With the launch of Android Wear 2.0, LG and Google announced the Watch Sport and the Watch Style. While both of these watches were designed to show off the newest version of the operating system, only the Watch Sport comes packing LTE connectivity, an NFC chip, a heart rate sensor, and more.
This comparison will take an in-depth look at these two new smartwatches so that you can decide if you would rather have a feature-packed smartwatch that tends to be on the bulkier side or an elegant and slim device that doesn’t do much more than the basics…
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First, let’s get the specs out of the way. The LG Watch Style has a 1.2-inch P-OLED 360×360 pixel display, a Snapdragon Wear 2100 CPU, 512MB of RAM, and a 240mAh battery. The Watch Sport — being quite a bit bigger than the Style — has a 1.38-inch P-OLED 480×480 pixel display, the same Snapdragon 2100 processor, 768MB of RAM, and a 430mAh battery. While they share similar specs, the added RAM helps run all of the additional sensors and radios found exclusively in the Sport.
Please note that we have only had these watches in hand for a few days and this is not our full review of either the Sport or the Style (those are coming soon, so stay tuned!). That being said, though, both of these watches fly. The extra time that Google spent preparing Android Wear 2.0 for the world is quite apparent on these devices as everything runs more or less as smooth as butter.
When comparing the Sport to the Style, that extra RAM appears to make things run just a little bit better. While it isn’t much, you can tell from using both side-by-side that the Sport has the edge on performance. Is it enough to deter you from buying and using the Style? Definitely not. If you only used the Style, you would still think it was one of the fastest smartwatches on the market.
Battery life performance will differ from user-to-user and from day-to-day, and this is especially true when talking about the Watch Sport. In addition to the added RAM and larger display with more pixels, the Sport has a handful of other sensors and radios that the Style doesn’t. These include LTE connectivity, NFC, GPS, and a heart rate sensor. Obviously, heavy use with a lot of screen on time of either watch will drain the battery, but so will constant use of the LTE or GPS features.
Without heavy usage of the added functionality found in the Sport (and with only moderate usage of either watch, mainly for checking notifications and opening several applications), they’ll both easily make it through an average 8-hour workday. In our testing, the Style ended the day with a higher battery percentage and could have easily made it into the next morning, while the Sport was closer to being dead and needed to be charged overnight.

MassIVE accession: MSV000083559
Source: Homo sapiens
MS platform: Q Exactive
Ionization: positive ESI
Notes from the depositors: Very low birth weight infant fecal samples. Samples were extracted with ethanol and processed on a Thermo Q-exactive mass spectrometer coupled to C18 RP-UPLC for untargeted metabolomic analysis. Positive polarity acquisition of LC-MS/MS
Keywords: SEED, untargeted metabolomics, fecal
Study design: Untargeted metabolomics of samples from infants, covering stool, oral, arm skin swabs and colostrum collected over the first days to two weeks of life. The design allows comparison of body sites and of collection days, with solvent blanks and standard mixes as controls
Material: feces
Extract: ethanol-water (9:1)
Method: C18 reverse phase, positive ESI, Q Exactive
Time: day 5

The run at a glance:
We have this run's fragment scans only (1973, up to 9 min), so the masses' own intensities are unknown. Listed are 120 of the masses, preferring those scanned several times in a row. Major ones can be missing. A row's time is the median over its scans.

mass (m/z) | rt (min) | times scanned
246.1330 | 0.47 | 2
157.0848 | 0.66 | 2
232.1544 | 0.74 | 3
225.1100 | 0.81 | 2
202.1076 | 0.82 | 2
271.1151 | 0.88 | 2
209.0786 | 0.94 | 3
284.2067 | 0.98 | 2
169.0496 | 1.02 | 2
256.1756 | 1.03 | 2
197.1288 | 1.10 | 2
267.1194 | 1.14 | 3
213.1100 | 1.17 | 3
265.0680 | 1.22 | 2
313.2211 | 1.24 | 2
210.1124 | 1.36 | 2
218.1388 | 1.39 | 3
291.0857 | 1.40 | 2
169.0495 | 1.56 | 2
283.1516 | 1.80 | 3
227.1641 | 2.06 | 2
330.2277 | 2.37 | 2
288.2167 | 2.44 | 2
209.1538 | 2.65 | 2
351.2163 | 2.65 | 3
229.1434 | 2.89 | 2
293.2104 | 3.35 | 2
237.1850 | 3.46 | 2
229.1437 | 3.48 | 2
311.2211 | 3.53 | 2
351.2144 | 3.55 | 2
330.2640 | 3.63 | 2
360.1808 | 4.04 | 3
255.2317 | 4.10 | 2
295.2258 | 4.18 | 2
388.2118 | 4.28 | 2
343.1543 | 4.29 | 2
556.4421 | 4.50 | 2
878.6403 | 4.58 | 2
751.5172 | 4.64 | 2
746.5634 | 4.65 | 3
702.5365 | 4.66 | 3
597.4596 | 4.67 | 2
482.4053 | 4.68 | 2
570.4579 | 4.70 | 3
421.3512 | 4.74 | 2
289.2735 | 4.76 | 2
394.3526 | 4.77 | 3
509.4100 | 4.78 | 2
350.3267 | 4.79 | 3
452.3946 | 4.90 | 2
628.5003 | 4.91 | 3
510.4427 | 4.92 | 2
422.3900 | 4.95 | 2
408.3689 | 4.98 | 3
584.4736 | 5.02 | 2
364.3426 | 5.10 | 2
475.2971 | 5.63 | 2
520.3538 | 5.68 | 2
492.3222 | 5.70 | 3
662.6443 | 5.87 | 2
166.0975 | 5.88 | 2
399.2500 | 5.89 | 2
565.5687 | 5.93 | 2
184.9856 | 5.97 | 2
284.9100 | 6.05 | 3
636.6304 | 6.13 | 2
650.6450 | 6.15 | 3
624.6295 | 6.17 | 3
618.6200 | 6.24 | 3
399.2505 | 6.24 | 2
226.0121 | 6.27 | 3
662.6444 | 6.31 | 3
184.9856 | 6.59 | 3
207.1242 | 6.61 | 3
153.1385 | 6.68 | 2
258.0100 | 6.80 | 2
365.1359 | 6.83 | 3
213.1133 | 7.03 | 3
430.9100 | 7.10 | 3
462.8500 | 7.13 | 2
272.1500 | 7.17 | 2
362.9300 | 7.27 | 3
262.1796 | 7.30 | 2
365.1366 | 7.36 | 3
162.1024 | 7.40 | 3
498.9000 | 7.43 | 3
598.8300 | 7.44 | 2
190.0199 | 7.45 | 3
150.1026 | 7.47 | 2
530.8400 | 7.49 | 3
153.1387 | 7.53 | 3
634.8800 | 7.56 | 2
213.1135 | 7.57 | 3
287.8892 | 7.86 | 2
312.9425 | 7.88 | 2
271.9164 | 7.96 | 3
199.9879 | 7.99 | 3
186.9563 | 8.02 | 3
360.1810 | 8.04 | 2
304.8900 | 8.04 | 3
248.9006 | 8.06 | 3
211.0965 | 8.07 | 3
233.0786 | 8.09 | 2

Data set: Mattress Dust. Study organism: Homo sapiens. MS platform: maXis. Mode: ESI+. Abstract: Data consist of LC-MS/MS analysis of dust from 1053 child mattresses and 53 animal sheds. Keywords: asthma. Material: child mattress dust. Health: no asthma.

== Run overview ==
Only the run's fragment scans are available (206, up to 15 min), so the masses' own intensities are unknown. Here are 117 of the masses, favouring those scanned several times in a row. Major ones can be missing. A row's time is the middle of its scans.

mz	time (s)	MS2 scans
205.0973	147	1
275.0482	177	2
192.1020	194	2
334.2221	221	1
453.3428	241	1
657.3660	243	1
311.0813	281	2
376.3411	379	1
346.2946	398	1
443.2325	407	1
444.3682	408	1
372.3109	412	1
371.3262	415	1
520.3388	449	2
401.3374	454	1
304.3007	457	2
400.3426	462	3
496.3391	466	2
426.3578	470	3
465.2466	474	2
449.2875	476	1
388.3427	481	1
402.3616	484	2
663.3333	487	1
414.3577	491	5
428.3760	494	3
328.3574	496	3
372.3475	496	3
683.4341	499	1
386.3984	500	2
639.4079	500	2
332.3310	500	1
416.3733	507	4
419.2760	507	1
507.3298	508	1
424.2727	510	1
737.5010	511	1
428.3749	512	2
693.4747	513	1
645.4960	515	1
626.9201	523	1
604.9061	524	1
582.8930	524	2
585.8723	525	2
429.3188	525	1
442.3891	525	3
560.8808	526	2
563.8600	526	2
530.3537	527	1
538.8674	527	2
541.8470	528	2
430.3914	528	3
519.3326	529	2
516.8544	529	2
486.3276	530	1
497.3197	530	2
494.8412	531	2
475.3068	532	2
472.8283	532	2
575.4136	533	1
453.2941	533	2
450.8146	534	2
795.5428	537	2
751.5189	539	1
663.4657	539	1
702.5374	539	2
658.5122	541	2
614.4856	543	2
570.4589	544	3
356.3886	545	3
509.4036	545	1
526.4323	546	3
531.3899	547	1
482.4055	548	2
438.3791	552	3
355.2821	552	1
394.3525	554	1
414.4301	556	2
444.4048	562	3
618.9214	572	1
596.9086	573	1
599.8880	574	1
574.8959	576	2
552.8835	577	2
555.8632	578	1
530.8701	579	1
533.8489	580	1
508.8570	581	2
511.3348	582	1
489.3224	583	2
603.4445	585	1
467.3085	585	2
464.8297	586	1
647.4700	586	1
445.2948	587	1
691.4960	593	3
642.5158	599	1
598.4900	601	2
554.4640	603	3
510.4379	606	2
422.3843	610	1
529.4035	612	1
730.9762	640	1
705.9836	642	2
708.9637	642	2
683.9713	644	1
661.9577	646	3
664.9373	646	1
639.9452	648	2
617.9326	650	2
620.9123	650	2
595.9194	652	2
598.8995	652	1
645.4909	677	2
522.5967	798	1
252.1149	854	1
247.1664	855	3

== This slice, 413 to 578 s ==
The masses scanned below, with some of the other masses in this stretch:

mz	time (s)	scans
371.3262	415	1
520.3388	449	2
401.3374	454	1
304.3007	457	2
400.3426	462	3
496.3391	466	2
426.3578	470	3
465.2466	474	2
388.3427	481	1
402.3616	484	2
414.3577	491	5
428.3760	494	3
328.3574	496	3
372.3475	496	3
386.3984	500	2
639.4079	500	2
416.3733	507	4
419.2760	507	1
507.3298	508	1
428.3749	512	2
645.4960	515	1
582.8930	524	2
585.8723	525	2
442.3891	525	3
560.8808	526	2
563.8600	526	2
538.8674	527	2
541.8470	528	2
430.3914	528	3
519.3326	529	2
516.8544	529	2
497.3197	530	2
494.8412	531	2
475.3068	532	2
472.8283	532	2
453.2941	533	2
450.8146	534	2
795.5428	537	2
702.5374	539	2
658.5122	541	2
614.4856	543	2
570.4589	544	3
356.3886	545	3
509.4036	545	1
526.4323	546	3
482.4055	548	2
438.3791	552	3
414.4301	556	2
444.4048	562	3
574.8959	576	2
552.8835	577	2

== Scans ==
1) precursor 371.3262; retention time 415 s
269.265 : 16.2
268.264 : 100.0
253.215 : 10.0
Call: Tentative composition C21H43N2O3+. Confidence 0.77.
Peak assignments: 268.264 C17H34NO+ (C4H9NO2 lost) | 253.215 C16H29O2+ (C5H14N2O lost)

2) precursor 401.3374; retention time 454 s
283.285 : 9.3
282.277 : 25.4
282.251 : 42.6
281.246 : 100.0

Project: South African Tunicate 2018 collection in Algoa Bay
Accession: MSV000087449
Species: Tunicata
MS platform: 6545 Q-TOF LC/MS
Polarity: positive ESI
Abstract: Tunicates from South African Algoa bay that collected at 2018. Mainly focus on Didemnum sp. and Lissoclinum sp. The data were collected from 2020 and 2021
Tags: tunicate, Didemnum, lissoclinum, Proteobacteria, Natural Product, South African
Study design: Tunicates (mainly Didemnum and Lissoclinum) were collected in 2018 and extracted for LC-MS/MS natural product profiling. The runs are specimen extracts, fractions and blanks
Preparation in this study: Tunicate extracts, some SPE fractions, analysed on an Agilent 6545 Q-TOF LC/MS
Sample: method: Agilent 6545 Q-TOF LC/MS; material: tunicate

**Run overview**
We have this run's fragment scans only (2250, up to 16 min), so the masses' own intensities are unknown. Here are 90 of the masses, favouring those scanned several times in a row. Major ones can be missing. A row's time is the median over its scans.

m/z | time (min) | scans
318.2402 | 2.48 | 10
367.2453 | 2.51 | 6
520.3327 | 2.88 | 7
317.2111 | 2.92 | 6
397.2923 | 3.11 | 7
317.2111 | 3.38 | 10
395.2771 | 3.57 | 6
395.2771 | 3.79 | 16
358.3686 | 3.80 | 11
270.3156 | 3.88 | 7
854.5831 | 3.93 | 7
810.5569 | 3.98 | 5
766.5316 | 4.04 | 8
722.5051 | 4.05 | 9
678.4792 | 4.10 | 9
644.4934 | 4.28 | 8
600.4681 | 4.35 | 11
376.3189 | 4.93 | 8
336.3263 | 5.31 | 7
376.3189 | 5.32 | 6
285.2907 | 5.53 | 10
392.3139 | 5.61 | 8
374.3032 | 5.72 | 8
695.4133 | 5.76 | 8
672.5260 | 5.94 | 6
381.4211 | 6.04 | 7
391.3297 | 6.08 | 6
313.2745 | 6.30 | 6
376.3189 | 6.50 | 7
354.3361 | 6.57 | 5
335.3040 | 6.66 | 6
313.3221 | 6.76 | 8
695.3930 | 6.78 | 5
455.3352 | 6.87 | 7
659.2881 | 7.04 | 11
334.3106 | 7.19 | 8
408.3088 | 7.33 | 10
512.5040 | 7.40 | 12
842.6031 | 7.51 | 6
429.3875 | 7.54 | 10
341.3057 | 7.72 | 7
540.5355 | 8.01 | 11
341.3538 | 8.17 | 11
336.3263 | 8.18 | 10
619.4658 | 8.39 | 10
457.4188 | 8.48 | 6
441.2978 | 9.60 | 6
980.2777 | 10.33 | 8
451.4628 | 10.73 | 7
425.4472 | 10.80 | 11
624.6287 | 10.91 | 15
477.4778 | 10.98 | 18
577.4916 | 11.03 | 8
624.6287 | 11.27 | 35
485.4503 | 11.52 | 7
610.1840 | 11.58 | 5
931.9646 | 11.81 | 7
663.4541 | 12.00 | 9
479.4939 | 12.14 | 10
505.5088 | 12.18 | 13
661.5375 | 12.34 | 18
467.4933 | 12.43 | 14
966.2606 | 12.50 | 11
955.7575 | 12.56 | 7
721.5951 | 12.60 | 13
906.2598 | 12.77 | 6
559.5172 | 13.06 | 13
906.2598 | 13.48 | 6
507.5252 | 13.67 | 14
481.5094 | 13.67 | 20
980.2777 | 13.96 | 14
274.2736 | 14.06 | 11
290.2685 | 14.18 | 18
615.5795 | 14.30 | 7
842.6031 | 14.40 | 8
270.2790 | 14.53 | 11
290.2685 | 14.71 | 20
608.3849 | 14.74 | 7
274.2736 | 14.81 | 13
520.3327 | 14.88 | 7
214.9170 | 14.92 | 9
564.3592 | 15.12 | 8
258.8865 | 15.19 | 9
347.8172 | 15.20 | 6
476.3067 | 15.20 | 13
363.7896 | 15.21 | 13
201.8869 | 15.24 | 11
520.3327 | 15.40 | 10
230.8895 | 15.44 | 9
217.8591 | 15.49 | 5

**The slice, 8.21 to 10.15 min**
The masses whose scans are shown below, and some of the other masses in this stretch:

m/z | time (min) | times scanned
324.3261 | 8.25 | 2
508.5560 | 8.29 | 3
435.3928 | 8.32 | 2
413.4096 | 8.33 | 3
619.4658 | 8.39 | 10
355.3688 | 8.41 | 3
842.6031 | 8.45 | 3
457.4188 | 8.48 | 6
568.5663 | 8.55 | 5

GPS / NFC / LTE / Heart Rate Sensor
Besides its physical size, the biggest difference between the watches is that the Sport can just do so much more. If you wanted to go for a run without your phone, download music, and track your exact location, all at the same time, you could thanks to the Watch Sport’s built-in LTE and GPS. And if you’re exercising, there’s a good chance you’ll want to use that heart rate sensor to track your heart rate. You can also pay for things with nothing but your watch and Android Pay. This is the world you could live in with the Sport.
The Style basically lives up to its name of being stylish and not much more. The watch is small, extremely lightweight, supports Google’s MODE watch bands, and just looks beautiful. Its size is so small that you forget you’re even wearing it at times. If notifications are all you want a smartwatch for, then it isn’t even a question that the Style is what you should be looking into. It’s simple, it works, and it won’t break the bank for $250.
If you want everything and more, then you’ll want the Sport. This one will cost you a little bit more, though, at $350. Plus, if you’re going to be using the LTE capabilities, you will have to pay your cell phone carrier $10 to $20 a month for a data plan. In exchange, you’ll have a much bulkier watch that feels premium and runs Android Wear better than any other device out there. The biggest drawbacks include that it’s much bigger in size, and you can’t change out the watchbands because of the LTE and GPS antennas.
So which of these two smartwatches are you interested in picking up? The LG Watch Style is perfect if you love minimalism and just want to get the basic tasks done. But if you’re more hardcore or like having everything built into the wearable on your wrist, then the Watch Sport might be more up your alley. Unfortunately, the ideal watch for most people that fits right between these doesn’t exist. But either way, you will be getting a fantastically built device that runs Android Wear 2.0 beautifully and works like a charm.
Keep an eye on the site as we will be publishing our full reviews of both the LG Watch Sport and Watch Style in the coming days. Also, let us know in the comments below if you’re interested in hearing anything more specific about either of these wearables or if you decided to pick either of them up for yourself.